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IV Ketamine for treatment of Depression and Bi-polar disorder • A. Scott Aylwin, PhD Senior Director, Addiction & Mental Health
A patient in need • A very ill female patient (Ms. P) at the Grey Nuns Community Hospital • Had been treated with every typical intervention but without success • Psychotherapy • rTMS • ++medications • ++ECT • Clinician from Ottawa presented a Grand Rounds on IV Ketamine at the GNCH
A Doctor wanting to help • Dr. Jan Banasch at the GNCH • Reached out to other clinicians across the country to get Ms. P IVK treatment – no success • Sought protocols from other sites on IVK • Went to UBC to investigate further • Set up an IVK working group at the GNCH • Ms. P was the first patient in the Edmonton Zone to receive IVK
Teams wanting to respond • Advancements in Psychiatry happen slowly • Great interest by both COV Sites to effectively and safely deliver this intervention • Working group at the GNCH was replicated at the MCH • Multi-disciplinary from the very start • The teams were passionate and persuasive. • Support for using IV Ketamine came from several parts of the organization
Teams leading the way • With a great deal of caution and rigor, the ‘Covenant Protocol’ evolved for both acute and ongoing treatment and monitoring • MCH group lobbied AHS to include IVK on formulary for treatment resistant depression • The literature for IV Ketamine is encouraging but limited. Some resistance to embrace this tx • Clinical response was very encouraging and patients were responding well • There is currently a great deal of interest, optimism, and research into IVK for Depression and Bi-Polar Disorder internationally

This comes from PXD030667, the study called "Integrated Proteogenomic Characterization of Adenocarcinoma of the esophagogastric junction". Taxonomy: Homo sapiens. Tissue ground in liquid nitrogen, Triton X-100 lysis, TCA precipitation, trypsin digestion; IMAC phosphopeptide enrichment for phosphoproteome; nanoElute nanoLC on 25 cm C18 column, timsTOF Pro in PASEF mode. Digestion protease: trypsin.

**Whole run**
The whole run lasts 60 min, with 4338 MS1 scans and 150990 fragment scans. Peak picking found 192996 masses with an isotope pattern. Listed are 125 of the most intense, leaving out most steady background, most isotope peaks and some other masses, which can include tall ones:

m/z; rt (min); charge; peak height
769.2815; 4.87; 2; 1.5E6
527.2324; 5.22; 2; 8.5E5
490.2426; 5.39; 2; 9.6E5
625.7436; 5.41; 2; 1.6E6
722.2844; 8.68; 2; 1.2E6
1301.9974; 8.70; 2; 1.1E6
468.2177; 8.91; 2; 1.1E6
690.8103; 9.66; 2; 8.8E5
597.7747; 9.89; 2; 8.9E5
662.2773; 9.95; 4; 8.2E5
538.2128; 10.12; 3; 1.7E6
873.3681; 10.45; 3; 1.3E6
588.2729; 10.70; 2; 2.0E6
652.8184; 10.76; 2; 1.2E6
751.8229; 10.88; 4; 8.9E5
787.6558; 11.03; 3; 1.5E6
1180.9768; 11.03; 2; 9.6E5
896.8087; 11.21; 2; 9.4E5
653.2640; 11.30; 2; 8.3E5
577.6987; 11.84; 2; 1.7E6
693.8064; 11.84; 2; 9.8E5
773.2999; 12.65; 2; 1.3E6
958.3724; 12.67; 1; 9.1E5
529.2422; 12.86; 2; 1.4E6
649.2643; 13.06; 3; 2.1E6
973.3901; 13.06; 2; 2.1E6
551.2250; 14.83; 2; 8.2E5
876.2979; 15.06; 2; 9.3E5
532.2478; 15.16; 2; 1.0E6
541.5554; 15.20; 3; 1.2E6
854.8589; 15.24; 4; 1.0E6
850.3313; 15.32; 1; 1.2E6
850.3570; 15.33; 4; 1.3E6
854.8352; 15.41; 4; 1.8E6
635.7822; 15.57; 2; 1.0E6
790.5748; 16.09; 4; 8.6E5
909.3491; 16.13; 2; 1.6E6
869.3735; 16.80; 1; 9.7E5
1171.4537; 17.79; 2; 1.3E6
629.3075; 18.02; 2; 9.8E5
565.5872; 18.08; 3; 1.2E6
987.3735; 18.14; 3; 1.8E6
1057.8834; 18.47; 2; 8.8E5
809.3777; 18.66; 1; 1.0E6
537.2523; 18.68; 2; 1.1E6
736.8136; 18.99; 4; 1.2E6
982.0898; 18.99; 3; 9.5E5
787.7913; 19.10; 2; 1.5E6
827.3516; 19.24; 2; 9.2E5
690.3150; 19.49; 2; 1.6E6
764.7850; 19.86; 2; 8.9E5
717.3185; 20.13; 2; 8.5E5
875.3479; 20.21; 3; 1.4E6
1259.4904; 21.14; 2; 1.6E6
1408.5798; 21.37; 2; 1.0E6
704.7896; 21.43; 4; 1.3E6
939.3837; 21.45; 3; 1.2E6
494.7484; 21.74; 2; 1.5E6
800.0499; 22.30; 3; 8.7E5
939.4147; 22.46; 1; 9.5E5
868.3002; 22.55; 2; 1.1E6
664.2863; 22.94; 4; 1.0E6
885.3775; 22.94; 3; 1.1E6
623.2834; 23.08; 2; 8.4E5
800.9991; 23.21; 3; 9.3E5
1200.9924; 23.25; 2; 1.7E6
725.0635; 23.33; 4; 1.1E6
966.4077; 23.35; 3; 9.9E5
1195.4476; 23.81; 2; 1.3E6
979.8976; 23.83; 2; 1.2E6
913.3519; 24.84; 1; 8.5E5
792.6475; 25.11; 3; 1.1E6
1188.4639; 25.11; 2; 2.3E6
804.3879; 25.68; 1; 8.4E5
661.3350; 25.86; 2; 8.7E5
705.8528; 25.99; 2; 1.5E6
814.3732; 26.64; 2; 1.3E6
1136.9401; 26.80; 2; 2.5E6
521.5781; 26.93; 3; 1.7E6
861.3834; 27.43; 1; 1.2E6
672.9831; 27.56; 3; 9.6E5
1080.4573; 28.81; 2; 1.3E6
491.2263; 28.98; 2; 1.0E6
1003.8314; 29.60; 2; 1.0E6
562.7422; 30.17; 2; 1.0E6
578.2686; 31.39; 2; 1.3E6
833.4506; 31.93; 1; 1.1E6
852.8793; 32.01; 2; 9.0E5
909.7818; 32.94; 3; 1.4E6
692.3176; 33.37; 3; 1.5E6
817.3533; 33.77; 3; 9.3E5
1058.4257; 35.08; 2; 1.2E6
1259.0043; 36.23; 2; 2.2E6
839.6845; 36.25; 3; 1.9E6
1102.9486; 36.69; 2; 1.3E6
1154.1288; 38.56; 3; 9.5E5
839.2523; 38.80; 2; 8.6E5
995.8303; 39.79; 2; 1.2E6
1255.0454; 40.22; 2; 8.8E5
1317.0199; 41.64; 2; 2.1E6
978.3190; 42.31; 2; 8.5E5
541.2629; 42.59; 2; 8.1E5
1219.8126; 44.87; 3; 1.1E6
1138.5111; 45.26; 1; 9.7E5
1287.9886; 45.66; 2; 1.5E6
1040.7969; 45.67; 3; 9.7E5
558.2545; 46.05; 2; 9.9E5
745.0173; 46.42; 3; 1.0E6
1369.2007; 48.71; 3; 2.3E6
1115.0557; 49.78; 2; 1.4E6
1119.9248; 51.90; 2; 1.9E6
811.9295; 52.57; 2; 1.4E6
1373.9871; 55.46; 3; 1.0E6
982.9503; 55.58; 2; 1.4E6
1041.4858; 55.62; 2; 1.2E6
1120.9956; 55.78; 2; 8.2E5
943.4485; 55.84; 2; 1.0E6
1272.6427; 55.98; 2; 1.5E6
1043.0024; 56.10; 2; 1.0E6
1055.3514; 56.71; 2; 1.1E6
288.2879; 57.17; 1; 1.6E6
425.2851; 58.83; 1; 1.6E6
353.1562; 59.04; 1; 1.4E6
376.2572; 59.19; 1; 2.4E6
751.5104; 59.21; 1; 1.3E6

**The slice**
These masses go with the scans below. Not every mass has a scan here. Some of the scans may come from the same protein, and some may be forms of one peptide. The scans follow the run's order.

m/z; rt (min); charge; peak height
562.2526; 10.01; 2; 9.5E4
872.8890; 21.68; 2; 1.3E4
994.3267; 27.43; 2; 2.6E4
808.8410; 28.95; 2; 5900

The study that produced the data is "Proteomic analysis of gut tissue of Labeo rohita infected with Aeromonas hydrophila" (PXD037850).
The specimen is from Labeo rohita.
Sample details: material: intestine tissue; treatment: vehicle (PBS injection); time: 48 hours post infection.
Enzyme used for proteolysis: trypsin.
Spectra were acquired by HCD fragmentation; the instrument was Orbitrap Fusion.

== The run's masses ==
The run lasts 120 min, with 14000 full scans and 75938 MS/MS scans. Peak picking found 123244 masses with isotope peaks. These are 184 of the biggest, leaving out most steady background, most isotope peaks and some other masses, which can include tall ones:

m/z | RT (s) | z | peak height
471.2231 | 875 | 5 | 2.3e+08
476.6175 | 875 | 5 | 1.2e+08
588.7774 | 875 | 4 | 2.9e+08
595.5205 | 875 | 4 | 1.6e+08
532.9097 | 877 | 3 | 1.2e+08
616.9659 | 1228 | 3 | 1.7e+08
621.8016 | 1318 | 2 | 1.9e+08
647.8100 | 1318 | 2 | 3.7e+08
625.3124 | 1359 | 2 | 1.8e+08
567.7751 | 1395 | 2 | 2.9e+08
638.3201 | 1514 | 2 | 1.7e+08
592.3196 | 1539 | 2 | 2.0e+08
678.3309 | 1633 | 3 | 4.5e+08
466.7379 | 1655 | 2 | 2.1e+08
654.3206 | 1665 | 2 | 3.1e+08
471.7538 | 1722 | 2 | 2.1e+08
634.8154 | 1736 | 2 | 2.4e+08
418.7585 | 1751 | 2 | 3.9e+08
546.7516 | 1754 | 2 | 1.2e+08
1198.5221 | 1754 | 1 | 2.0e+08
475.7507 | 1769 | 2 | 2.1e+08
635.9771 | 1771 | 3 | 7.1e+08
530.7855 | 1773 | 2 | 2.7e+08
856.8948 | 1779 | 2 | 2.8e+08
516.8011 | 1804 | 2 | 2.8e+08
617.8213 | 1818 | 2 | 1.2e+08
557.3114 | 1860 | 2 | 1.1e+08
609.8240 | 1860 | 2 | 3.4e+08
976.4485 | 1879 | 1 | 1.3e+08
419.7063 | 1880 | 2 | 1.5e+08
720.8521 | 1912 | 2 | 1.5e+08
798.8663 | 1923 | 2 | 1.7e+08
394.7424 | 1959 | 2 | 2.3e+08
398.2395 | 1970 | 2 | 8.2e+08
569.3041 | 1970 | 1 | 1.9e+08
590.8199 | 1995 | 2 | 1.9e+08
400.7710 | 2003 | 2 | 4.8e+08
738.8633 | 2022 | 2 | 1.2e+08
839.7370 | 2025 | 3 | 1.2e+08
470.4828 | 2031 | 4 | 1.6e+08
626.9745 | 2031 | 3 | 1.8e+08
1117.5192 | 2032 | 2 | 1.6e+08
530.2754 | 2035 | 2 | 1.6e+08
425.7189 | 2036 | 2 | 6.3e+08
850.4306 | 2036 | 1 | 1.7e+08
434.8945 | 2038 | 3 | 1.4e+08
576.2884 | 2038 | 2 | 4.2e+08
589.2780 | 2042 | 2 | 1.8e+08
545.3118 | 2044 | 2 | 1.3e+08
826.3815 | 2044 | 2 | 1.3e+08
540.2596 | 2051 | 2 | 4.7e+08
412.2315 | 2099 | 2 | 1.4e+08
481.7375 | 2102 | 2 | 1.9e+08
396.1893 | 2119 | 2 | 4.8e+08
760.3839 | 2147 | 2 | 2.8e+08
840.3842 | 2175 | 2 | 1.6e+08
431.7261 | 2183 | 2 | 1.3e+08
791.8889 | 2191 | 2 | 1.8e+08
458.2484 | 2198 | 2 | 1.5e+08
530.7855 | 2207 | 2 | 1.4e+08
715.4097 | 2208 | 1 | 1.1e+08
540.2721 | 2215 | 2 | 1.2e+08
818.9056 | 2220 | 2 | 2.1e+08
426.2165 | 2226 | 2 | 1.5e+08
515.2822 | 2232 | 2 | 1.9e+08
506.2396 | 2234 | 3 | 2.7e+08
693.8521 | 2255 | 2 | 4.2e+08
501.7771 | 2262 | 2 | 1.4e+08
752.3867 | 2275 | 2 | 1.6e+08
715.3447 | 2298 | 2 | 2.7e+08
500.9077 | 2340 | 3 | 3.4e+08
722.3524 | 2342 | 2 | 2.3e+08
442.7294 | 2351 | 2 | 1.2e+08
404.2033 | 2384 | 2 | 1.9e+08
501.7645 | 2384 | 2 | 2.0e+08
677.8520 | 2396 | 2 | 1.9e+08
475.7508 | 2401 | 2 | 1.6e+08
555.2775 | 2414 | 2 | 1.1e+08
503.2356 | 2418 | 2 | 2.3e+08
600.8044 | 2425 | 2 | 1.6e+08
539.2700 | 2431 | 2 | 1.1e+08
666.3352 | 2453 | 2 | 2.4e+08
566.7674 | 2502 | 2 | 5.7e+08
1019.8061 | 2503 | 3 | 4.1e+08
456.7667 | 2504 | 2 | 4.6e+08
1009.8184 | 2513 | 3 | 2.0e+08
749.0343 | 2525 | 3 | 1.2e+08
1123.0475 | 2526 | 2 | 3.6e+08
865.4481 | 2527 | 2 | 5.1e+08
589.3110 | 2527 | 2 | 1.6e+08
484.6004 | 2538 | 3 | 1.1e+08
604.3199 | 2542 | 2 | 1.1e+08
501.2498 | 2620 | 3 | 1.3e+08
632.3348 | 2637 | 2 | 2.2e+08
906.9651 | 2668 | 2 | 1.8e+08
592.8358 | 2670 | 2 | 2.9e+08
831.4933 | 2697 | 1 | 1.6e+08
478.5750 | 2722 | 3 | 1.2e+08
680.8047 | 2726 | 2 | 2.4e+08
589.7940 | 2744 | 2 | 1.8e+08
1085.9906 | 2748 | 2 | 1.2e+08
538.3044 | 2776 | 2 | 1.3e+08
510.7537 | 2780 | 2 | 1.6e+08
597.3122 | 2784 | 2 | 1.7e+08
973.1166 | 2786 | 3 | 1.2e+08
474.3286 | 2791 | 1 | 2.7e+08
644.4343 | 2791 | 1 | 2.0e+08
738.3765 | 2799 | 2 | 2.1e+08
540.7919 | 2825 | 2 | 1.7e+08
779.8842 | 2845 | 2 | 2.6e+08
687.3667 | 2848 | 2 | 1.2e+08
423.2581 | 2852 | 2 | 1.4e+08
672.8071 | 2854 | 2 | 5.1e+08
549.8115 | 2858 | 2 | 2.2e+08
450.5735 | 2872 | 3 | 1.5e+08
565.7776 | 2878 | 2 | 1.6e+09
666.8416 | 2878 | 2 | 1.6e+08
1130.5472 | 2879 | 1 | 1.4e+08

Taking the protocol further and leading the field • The MCH group has led the way in putting research context around the IVK protocol and treatment • This work has now spurred a Zone wide IVK Committee where the COV group is helping spread this at other sites • Have been actively collaborating with academics and clinicians at other sites nationally and internationally • Have begun to publish and present their findings • Generating significant outside interest
Adding to the literature… • Lee V., Archer S., ChrenekC., & Swainson J. (2019). A response to: Repeated intranasal ketamine for treatment resistant depression: The way to go? Results from a pilot randomised controlled trial. Journal of Psychopharmacology.Vol. 33(2): 258–259 • Archer S., ChrenekC. & Swainson J. (2018). Maintenance Ketamine Therapy for Treatment Resistant Depression. J ClinPsychopharm, 38(4): 380-384. • Thomas RK., Baker G., Lind, J. & Dursun, S. (2018).Rapid effectiveness of intravenous ketamine for ultraresistant depression in a clinical setting and evidence for baseline anhedonia and bipolarity as clinical predictors of effectiveness. J Psychopharmacol, 32(10).
The best type of innovation • Starts with patient need • Caring professionals find a possible solution • A team comes together to ensure safety and sound clinical care • An Innovative practice develops • The team becomes a resource to others and engages in Knowledge Translation
Baseline Assessment • Completed within 2 weeks prior to first treatment • Baseline Physical examination on provided sheet • Weight • Urinalysis • Urine drug screen • hCG (serum or urine) • Blood work (CBC, electrolytes, AST, ALT, GGT, TSH) • ECG • Vital Signs • Medical Consult when necessary • Second psychiatrist consult
Psychological Assessments • Pre-Treatment, Weekly & End of Acute Course • Quick Inventory of Depressive Symptomatology (QIDS) • Perceived Deficits Questionnaire (PDQ) • Zung Self-Rating Depression Scale • Suicide Risk Screen/Assessment (if acutely suicidal) • Montreal Cognitive Assessment (MOCA) – • Pre-treatment Only